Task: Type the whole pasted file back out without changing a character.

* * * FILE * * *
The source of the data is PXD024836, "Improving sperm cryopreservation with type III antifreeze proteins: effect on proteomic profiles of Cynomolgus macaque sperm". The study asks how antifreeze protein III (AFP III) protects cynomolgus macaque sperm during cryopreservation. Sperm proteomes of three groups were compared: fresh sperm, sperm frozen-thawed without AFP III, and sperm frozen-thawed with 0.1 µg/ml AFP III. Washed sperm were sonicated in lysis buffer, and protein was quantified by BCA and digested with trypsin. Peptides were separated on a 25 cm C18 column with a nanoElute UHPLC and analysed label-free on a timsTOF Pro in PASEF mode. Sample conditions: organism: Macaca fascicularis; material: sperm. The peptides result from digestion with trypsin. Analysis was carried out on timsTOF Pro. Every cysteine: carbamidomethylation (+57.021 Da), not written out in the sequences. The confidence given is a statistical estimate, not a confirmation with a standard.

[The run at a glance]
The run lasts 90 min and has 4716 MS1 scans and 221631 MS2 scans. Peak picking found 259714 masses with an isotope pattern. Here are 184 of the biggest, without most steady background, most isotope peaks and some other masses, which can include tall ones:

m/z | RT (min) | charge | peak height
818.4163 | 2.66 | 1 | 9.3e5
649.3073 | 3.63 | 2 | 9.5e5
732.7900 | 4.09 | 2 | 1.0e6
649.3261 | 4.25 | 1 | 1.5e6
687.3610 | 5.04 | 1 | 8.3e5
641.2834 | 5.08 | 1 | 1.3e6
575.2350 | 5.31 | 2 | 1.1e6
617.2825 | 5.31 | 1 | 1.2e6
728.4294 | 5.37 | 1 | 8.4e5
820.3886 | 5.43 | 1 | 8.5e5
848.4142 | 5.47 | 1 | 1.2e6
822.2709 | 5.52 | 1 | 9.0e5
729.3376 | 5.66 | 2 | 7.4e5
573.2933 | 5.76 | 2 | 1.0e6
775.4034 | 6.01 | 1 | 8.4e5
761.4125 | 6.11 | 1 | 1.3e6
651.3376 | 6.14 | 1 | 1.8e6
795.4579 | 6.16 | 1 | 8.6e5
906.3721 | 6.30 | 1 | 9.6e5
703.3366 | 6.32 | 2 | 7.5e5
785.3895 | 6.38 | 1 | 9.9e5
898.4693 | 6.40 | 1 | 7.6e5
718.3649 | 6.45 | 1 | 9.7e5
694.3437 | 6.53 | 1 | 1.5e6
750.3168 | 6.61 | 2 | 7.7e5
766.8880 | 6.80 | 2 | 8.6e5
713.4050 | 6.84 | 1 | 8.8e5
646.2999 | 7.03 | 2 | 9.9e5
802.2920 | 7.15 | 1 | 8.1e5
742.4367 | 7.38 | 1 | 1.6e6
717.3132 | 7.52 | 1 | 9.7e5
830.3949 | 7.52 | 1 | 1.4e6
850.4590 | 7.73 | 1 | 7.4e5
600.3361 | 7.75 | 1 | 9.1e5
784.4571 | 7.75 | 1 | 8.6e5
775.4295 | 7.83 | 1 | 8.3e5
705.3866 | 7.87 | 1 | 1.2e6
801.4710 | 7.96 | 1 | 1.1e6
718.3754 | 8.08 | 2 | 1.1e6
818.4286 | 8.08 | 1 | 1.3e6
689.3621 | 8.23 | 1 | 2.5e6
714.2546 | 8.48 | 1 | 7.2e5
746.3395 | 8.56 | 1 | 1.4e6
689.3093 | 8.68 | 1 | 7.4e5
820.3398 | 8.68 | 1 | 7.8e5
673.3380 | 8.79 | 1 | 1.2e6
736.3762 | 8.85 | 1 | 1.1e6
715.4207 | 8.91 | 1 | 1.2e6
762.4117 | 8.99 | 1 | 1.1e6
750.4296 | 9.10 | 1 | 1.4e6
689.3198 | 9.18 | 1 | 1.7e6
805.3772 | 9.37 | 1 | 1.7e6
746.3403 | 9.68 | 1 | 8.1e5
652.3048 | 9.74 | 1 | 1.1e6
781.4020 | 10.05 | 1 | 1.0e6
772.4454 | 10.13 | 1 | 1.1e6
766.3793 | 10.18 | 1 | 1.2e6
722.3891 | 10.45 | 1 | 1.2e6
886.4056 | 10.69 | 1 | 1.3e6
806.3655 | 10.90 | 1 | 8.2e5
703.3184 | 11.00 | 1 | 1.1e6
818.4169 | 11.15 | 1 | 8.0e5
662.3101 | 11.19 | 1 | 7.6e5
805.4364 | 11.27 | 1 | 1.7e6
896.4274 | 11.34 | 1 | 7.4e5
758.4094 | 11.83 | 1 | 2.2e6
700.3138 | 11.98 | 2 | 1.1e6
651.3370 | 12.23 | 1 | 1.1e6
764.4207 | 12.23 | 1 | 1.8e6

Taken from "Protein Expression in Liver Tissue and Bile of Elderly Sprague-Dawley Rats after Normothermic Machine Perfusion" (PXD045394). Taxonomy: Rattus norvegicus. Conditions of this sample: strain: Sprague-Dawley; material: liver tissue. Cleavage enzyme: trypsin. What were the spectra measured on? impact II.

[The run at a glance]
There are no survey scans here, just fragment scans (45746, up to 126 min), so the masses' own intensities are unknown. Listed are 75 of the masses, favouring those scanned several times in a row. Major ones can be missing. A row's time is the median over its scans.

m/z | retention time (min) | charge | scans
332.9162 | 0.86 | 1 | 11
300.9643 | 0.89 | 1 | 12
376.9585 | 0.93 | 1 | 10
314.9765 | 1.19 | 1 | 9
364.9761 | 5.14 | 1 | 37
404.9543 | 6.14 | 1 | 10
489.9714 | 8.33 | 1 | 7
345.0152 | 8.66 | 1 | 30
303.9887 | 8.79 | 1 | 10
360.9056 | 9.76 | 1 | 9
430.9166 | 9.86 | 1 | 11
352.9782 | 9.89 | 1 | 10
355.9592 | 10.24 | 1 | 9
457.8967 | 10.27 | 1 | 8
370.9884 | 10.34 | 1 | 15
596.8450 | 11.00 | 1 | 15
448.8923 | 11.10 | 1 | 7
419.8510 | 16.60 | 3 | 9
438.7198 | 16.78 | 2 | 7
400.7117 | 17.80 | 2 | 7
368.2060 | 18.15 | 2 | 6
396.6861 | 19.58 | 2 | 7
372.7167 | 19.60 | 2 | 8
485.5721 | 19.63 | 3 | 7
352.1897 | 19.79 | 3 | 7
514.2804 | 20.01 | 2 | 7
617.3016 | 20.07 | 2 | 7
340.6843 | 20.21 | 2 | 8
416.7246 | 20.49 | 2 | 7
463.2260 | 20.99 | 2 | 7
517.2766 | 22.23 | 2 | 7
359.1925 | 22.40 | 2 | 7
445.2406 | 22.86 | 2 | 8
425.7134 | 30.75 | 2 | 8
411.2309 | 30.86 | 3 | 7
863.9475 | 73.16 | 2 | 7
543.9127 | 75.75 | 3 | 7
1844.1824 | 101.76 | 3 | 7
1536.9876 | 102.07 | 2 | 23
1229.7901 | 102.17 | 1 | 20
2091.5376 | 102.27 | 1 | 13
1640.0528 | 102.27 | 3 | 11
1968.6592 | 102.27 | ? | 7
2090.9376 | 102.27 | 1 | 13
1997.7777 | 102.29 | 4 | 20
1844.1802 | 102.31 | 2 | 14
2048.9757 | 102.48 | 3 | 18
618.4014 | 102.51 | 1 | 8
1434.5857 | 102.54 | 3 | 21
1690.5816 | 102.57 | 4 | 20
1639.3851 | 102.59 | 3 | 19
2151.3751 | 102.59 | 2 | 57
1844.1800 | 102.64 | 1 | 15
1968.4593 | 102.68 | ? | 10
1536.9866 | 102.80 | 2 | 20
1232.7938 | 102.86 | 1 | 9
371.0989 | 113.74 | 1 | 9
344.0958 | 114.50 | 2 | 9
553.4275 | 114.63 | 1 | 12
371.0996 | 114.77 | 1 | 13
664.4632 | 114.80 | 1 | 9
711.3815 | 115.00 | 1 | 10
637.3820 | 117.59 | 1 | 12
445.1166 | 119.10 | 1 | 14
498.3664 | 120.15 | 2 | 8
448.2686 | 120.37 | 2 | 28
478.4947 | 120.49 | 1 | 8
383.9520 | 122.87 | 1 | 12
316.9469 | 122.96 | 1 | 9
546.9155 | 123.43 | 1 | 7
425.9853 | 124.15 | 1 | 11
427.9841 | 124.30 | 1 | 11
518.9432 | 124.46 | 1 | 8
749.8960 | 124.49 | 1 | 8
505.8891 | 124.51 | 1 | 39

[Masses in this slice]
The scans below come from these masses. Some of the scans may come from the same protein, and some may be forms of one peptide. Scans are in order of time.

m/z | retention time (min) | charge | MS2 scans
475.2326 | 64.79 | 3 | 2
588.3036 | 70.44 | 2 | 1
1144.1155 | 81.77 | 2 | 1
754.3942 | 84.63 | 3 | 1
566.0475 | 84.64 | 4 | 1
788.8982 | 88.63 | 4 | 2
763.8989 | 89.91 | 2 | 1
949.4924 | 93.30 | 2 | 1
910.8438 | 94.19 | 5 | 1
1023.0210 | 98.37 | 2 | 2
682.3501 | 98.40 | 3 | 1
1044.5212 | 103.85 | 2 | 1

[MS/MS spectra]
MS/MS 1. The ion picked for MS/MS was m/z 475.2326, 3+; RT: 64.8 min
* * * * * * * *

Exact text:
The source of the data is PXD024836, "Improving sperm cryopreservation with type III antifreeze proteins: effect on proteomic profiles of Cynomolgus macaque sperm". The study asks how antifreeze protein III (AFP III) protects cynomolgus macaque sperm during cryopreservation. Sperm proteomes of three groups were compared: fresh sperm, sperm frozen-thawed without AFP III, and sperm frozen-thawed with 0.1 µg/ml AFP III. Washed sperm were sonicated in lysis buffer, and protein was quantified by BCA and digested with trypsin. Peptides were separated on a 25 cm C18 column with a nanoElute UHPLC and analysed label-free on a timsTOF Pro in PASEF mode. Sample conditions: organism: Macaca fascicularis; material: sperm. The peptides result from digestion with trypsin. Analysis was carried out on timsTOF Pro. Every cysteine: carbamidomethylation (+57.021 Da), not written out in the sequences. The confidence given is a statistical estimate, not a confirmation with a standard.

[The run at a glance]
The run lasts 90 min and has 4716 MS1 scans and 221631 MS2 scans. Peak picking found 259714 masses with an isotope pattern. Here are 184 of the biggest, without most steady background, most isotope peaks and some other masses, which can include tall ones:

m/z | RT (min) | charge | peak height
818.4163 | 2.66 | 1 | 9.3e5
649.3073 | 3.63 | 2 | 9.5e5
732.7900 | 4.09 | 2 | 1.0e6
649.3261 | 4.25 | 1 | 1.5e6
687.3610 | 5.04 | 1 | 8.3e5
641.2834 | 5.08 | 1 | 1.3e6
575.2350 | 5.31 | 2 | 1.1e6
617.2825 | 5.31 | 1 | 1.2e6
728.4294 | 5.37 | 1 | 8.4e5
820.3886 | 5.43 | 1 | 8.5e5
848.4142 | 5.47 | 1 | 1.2e6
822.2709 | 5.52 | 1 | 9.0e5
729.3376 | 5.66 | 2 | 7.4e5
573.2933 | 5.76 | 2 | 1.0e6
775.4034 | 6.01 | 1 | 8.4e5
761.4125 | 6.11 | 1 | 1.3e6
651.3376 | 6.14 | 1 | 1.8e6
795.4579 | 6.16 | 1 | 8.6e5
906.3721 | 6.30 | 1 | 9.6e5
703.3366 | 6.32 | 2 | 7.5e5
785.3895 | 6.38 | 1 | 9.9e5
898.4693 | 6.40 | 1 | 7.6e5
718.3649 | 6.45 | 1 | 9.7e5
694.3437 | 6.53 | 1 | 1.5e6
750.3168 | 6.61 | 2 | 7.7e5
766.8880 | 6.80 | 2 | 8.6e5
713.4050 | 6.84 | 1 | 8.8e5
646.2999 | 7.03 | 2 | 9.9e5
802.2920 | 7.15 | 1 | 8.1e5
742.4367 | 7.38 | 1 | 1.6e6
717.3132 | 7.52 | 1 | 9.7e5
830.3949 | 7.52 | 1 | 1.4e6
850.4590 | 7.73 | 1 | 7.4e5
600.3361 | 7.75 | 1 | 9.1e5
784.4571 | 7.75 | 1 | 8.6e5
775.4295 | 7.83 | 1 | 8.3e5
705.3866 | 7.87 | 1 | 1.2e6
801.4710 | 7.96 | 1 | 1.1e6
718.3754 | 8.08 | 2 | 1.1e6
818.4286 | 8.08 | 1 | 1.3e6
689.3621 | 8.23 | 1 | 2.5e6
714.2546 | 8.48 | 1 | 7.2e5
746.3395 | 8.56 | 1 | 1.4e6
689.3093 | 8.68 | 1 | 7.4e5
820.3398 | 8.68 | 1 | 7.8e5
673.3380 | 8.79 | 1 | 1.2e6
736.3762 | 8.85 | 1 | 1.1e6
715.4207 | 8.91 | 1 | 1.2e6
762.4117 | 8.99 | 1 | 1.1e6
750.4296 | 9.10 | 1 | 1.4e6
689.3198 | 9.18 | 1 | 1.7e6
805.3772 | 9.37 | 1 | 1.7e6
746.3403 | 9.68 | 1 | 8.1e5
652.3048 | 9.74 | 1 | 1.1e6
781.4020 | 10.05 | 1 | 1.0e6
772.4454 | 10.13 | 1 | 1.1e6
766.3793 | 10.18 | 1 | 1.2e6
722.3891 | 10.45 | 1 | 1.2e6
886.4056 | 10.69 | 1 | 1.3e6
806.3655 | 10.90 | 1 | 8.2e5
703.3184 | 11.00 | 1 | 1.1e6
818.4169 | 11.15 | 1 | 8.0e5
662.3101 | 11.19 | 1 | 7.6e5
805.4364 | 11.27 | 1 | 1.7e6
896.4274 | 11.34 | 1 | 7.4e5
758.4094 | 11.83 | 1 | 2.2e6
700.3138 | 11.98 | 2 | 1.1e6
651.3370 | 12.23 | 1 | 1.1e6
764.4207 | 12.23 | 1 | 1.8e6

Taken from "Protein Expression in Liver Tissue and Bile of Elderly Sprague-Dawley Rats after Normothermic Machine Perfusion" (PXD045394). Taxonomy: Rattus norvegicus. Conditions of this sample: strain: Sprague-Dawley; material: liver tissue. Cleavage enzyme: trypsin. What were the spectra measured on? impact II.

[The run at a glance]
There are no survey scans here, just fragment scans (45746, up to 126 min), so the masses' own intensities are unknown. Listed are 75 of the masses, favouring those scanned several times in a row. Major ones can be missing. A row's time is the median over its scans.

m/z | retention time (min) | charge | scans
332.9162 | 0.86 | 1 | 11
300.9643 | 0.89 | 1 | 12
376.9585 | 0.93 | 1 | 10
314.9765 | 1.19 | 1 | 9
364.9761 | 5.14 | 1 | 37
404.9543 | 6.14 | 1 | 10
489.9714 | 8.33 | 1 | 7
345.0152 | 8.66 | 1 | 30
303.9887 | 8.79 | 1 | 10
360.9056 | 9.76 | 1 | 9
430.9166 | 9.86 | 1 | 11
352.9782 | 9.89 | 1 | 10
355.9592 | 10.24 | 1 | 9
457.8967 | 10.27 | 1 | 8
370.9884 | 10.34 | 1 | 15
596.8450 | 11.00 | 1 | 15
448.8923 | 11.10 | 1 | 7
419.8510 | 16.60 | 3 | 9
438.7198 | 16.78 | 2 | 7
400.7117 | 17.80 | 2 | 7
368.2060 | 18.15 | 2 | 6
396.6861 | 19.58 | 2 | 7
372.7167 | 19.60 | 2 | 8
485.5721 | 19.63 | 3 | 7
352.1897 | 19.79 | 3 | 7
514.2804 | 20.01 | 2 | 7
617.3016 | 20.07 | 2 | 7
340.6843 | 20.21 | 2 | 8
416.7246 | 20.49 | 2 | 7
463.2260 | 20.99 | 2 | 7
517.2766 | 22.23 | 2 | 7
359.1925 | 22.40 | 2 | 7
445.2406 | 22.86 | 2 | 8
425.7134 | 30.75 | 2 | 8
411.2309 | 30.86 | 3 | 7
863.9475 | 73.16 | 2 | 7
543.9127 | 75.75 | 3 | 7
1844.1824 | 101.76 | 3 | 7
1536.9876 | 102.07 | 2 | 23
1229.7901 | 102.17 | 1 | 20
2091.5376 | 102.27 | 1 | 13
1640.0528 | 102.27 | 3 | 11
1968.6592 | 102.27 | ? | 7
2090.9376 | 102.27 | 1 | 13
1997.7777 | 102.29 | 4 | 20
1844.1802 | 102.31 | 2 | 14
2048.9757 | 102.48 | 3 | 18
618.4014 | 102.51 | 1 | 8
1434.5857 | 102.54 | 3 | 21
1690.5816 | 102.57 | 4 | 20
1639.3851 | 102.59 | 3 | 19
2151.3751 | 102.59 | 2 | 57
1844.1800 | 102.64 | 1 | 15
1968.4593 | 102.68 | ? | 10
1536.9866 | 102.80 | 2 | 20
1232.7938 | 102.86 | 1 | 9
371.0989 | 113.74 | 1 | 9
344.0958 | 114.50 | 2 | 9
553.4275 | 114.63 | 1 | 12
371.0996 | 114.77 | 1 | 13
664.4632 | 114.80 | 1 | 9
711.3815 | 115.00 | 1 | 10
637.3820 | 117.59 | 1 | 12
445.1166 | 119.10 | 1 | 14
498.3664 | 120.15 | 2 | 8
448.2686 | 120.37 | 2 | 28
478.4947 | 120.49 | 1 | 8
383.9520 | 122.87 | 1 | 12
316.9469 | 122.96 | 1 | 9
546.9155 | 123.43 | 1 | 7
425.9853 | 124.15 | 1 | 11
427.9841 | 124.30 | 1 | 11
518.9432 | 124.46 | 1 | 8
749.8960 | 124.49 | 1 | 8
505.8891 | 124.51 | 1 | 39

[Masses in this slice]
The scans below come from these masses. Some of the scans may come from the same protein, and some may be forms of one peptide. Scans are in order of time.

m/z | retention time (min) | charge | MS2 scans
475.2326 | 64.79 | 3 | 2
588.3036 | 70.44 | 2 | 1
1144.1155 | 81.77 | 2 | 1
754.3942 | 84.63 | 3 | 1
566.0475 | 84.64 | 4 | 1
788.8982 | 88.63 | 4 | 2
763.8989 | 89.91 | 2 | 1
949.4924 | 93.30 | 2 | 1
910.8438 | 94.19 | 5 | 1
1023.0210 | 98.37 | 2 | 2
682.3501 | 98.40 | 3 | 1
1044.5212 | 103.85 | 2 | 1

[MS/MS spectra]
MS/MS 1. The ion picked for MS/MS was m/z 475.2326, 3+; RT: 64.8 min